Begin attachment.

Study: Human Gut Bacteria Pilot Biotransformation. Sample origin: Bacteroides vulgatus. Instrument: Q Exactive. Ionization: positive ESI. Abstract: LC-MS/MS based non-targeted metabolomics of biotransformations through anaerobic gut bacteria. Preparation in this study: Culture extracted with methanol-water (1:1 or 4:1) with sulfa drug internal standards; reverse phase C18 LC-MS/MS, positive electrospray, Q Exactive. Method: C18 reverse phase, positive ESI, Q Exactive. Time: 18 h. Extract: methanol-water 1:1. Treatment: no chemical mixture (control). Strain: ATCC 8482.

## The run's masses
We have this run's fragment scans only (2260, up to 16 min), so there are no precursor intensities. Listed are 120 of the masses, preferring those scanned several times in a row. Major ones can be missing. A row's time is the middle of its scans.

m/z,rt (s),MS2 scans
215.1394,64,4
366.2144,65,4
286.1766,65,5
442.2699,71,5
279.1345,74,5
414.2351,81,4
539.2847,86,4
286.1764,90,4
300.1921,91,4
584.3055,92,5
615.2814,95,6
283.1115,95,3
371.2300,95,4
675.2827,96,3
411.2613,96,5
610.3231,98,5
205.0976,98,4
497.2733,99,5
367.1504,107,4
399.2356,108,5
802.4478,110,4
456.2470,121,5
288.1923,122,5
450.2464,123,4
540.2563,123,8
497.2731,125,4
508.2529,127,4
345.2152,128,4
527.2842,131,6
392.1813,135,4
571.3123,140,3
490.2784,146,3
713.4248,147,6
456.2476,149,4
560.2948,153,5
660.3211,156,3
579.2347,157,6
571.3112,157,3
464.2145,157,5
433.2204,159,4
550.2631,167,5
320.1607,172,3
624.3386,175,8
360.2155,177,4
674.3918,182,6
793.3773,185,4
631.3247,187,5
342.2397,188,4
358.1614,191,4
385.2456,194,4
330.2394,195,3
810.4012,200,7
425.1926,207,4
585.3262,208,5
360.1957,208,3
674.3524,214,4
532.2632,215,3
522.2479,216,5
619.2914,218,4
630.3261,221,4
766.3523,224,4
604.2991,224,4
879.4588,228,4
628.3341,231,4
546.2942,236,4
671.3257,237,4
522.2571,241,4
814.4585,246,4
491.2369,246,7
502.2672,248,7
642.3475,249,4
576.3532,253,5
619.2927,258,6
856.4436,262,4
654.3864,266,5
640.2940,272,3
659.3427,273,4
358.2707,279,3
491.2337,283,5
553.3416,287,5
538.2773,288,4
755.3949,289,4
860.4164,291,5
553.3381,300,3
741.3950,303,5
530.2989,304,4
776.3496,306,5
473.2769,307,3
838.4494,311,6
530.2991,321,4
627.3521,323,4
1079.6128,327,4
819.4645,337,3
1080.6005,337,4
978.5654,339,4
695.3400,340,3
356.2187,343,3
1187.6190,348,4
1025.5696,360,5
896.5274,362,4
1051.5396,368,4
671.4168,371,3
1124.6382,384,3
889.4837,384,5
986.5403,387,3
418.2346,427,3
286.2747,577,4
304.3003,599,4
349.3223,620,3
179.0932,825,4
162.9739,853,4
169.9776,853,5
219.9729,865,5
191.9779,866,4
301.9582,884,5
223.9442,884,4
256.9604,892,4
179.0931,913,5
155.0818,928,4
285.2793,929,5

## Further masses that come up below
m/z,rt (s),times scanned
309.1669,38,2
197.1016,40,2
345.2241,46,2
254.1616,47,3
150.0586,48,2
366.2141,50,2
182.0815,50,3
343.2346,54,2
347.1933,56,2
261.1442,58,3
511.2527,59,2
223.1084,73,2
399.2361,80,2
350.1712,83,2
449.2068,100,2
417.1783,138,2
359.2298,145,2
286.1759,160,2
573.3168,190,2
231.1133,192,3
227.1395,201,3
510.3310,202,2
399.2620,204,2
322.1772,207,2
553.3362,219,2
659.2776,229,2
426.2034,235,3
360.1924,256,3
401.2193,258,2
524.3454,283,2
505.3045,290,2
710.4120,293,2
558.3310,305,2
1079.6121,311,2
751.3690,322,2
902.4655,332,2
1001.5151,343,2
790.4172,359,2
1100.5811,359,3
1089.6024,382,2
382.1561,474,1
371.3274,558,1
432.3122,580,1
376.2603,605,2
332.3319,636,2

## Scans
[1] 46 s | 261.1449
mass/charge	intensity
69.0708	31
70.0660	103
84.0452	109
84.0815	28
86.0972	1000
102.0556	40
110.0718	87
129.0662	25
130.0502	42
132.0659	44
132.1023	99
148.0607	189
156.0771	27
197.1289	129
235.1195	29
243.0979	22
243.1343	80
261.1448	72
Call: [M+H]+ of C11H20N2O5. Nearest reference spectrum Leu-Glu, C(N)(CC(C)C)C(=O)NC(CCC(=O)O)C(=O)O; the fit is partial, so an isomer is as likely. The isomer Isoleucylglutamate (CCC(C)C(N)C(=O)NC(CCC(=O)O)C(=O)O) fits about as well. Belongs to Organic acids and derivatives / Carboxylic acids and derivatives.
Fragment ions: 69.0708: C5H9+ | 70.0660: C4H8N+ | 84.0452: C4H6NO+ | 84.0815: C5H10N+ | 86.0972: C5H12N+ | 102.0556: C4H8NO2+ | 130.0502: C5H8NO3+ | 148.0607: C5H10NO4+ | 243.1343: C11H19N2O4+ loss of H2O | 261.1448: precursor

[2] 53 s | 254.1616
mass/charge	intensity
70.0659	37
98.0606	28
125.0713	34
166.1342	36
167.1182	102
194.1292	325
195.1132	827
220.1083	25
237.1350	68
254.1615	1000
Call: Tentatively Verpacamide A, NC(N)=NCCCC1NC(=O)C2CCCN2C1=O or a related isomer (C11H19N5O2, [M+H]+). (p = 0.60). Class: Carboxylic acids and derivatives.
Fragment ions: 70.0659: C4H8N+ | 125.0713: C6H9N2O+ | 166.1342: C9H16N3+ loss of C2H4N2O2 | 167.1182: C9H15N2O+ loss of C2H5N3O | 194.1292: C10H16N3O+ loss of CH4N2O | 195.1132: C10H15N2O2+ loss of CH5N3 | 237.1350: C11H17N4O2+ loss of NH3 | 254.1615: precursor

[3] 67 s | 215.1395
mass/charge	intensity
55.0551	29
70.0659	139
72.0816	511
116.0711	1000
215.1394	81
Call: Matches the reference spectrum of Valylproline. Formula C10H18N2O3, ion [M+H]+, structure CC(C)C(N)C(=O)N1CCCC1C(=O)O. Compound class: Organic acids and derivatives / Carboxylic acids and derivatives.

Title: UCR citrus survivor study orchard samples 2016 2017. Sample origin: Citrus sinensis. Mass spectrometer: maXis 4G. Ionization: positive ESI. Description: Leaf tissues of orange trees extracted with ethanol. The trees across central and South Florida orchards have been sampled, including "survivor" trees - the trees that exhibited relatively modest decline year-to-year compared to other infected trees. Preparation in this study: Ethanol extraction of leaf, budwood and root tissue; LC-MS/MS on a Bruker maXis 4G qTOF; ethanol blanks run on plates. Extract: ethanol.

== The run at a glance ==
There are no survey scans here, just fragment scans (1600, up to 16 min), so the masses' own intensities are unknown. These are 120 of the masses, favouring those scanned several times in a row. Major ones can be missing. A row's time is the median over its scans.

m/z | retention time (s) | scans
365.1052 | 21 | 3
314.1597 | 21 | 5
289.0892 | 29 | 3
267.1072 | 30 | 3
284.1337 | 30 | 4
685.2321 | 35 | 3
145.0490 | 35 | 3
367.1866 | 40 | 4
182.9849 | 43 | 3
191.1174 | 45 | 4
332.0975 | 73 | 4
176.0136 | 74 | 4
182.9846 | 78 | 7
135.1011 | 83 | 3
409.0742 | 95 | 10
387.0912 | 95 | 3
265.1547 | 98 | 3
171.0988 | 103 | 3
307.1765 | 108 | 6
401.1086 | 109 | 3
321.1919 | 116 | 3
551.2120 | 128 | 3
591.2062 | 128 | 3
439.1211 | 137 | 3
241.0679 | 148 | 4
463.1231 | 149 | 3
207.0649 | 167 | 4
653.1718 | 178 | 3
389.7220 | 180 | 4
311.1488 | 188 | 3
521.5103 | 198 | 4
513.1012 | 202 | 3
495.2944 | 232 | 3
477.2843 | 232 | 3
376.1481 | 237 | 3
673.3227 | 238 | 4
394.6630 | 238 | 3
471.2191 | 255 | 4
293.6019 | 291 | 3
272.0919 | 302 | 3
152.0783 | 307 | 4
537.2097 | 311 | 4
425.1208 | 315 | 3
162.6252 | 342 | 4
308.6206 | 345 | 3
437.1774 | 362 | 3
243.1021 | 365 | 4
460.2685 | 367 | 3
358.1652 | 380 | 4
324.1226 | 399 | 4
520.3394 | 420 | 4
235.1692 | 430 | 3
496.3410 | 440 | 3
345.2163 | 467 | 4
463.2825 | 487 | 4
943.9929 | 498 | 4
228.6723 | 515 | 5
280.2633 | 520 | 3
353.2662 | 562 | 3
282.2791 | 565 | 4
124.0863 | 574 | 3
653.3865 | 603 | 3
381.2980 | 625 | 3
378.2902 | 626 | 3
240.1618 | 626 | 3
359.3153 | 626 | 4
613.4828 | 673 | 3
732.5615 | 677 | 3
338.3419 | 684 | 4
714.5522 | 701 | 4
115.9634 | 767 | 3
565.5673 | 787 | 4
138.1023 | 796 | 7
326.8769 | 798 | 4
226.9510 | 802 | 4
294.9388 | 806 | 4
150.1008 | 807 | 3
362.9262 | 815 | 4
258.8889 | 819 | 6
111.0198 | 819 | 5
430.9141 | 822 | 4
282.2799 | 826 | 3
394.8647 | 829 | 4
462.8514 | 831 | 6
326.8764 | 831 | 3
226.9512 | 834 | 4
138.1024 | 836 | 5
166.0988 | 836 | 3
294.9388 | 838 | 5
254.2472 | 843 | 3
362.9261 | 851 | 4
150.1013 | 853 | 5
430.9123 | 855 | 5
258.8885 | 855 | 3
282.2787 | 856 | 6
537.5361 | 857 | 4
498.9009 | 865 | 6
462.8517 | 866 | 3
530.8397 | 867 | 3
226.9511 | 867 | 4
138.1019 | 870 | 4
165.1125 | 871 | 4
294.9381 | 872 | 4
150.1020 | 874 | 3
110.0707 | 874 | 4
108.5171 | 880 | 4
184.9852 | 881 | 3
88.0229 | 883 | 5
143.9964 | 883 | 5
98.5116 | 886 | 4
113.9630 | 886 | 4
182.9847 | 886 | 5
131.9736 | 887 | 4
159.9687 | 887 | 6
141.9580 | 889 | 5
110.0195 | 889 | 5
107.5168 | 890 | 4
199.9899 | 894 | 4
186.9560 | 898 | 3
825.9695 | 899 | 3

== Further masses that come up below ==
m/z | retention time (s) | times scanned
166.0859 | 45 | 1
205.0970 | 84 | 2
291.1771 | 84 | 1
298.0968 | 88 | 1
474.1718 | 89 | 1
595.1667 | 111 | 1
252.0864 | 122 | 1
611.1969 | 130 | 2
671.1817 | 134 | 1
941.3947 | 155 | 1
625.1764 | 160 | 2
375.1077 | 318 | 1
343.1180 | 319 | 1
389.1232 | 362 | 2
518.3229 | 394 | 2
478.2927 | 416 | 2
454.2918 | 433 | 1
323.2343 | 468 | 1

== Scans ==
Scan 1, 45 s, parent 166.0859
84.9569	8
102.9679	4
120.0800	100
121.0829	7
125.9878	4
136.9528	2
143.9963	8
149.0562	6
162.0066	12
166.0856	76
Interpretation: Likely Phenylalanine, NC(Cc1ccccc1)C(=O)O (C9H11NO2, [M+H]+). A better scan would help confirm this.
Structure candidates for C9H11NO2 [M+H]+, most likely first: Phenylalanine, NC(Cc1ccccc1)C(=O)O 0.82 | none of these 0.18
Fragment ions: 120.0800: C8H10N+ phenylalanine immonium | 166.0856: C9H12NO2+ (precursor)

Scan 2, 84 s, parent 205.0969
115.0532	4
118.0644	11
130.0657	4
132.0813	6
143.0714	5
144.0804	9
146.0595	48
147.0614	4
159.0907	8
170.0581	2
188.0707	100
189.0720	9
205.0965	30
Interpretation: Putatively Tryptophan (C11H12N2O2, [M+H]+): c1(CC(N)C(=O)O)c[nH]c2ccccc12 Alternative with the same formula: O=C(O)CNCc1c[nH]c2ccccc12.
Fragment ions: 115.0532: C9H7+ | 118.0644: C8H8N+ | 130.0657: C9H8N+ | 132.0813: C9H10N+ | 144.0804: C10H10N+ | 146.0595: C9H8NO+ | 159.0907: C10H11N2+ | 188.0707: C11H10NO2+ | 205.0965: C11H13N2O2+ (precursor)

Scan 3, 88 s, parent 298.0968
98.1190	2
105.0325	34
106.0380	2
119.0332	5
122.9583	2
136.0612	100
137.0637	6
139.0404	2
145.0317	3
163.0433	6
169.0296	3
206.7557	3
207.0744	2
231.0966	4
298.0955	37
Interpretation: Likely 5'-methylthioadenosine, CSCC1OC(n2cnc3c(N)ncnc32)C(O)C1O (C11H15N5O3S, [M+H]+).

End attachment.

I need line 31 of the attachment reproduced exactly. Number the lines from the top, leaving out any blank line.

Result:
508.2529,127,4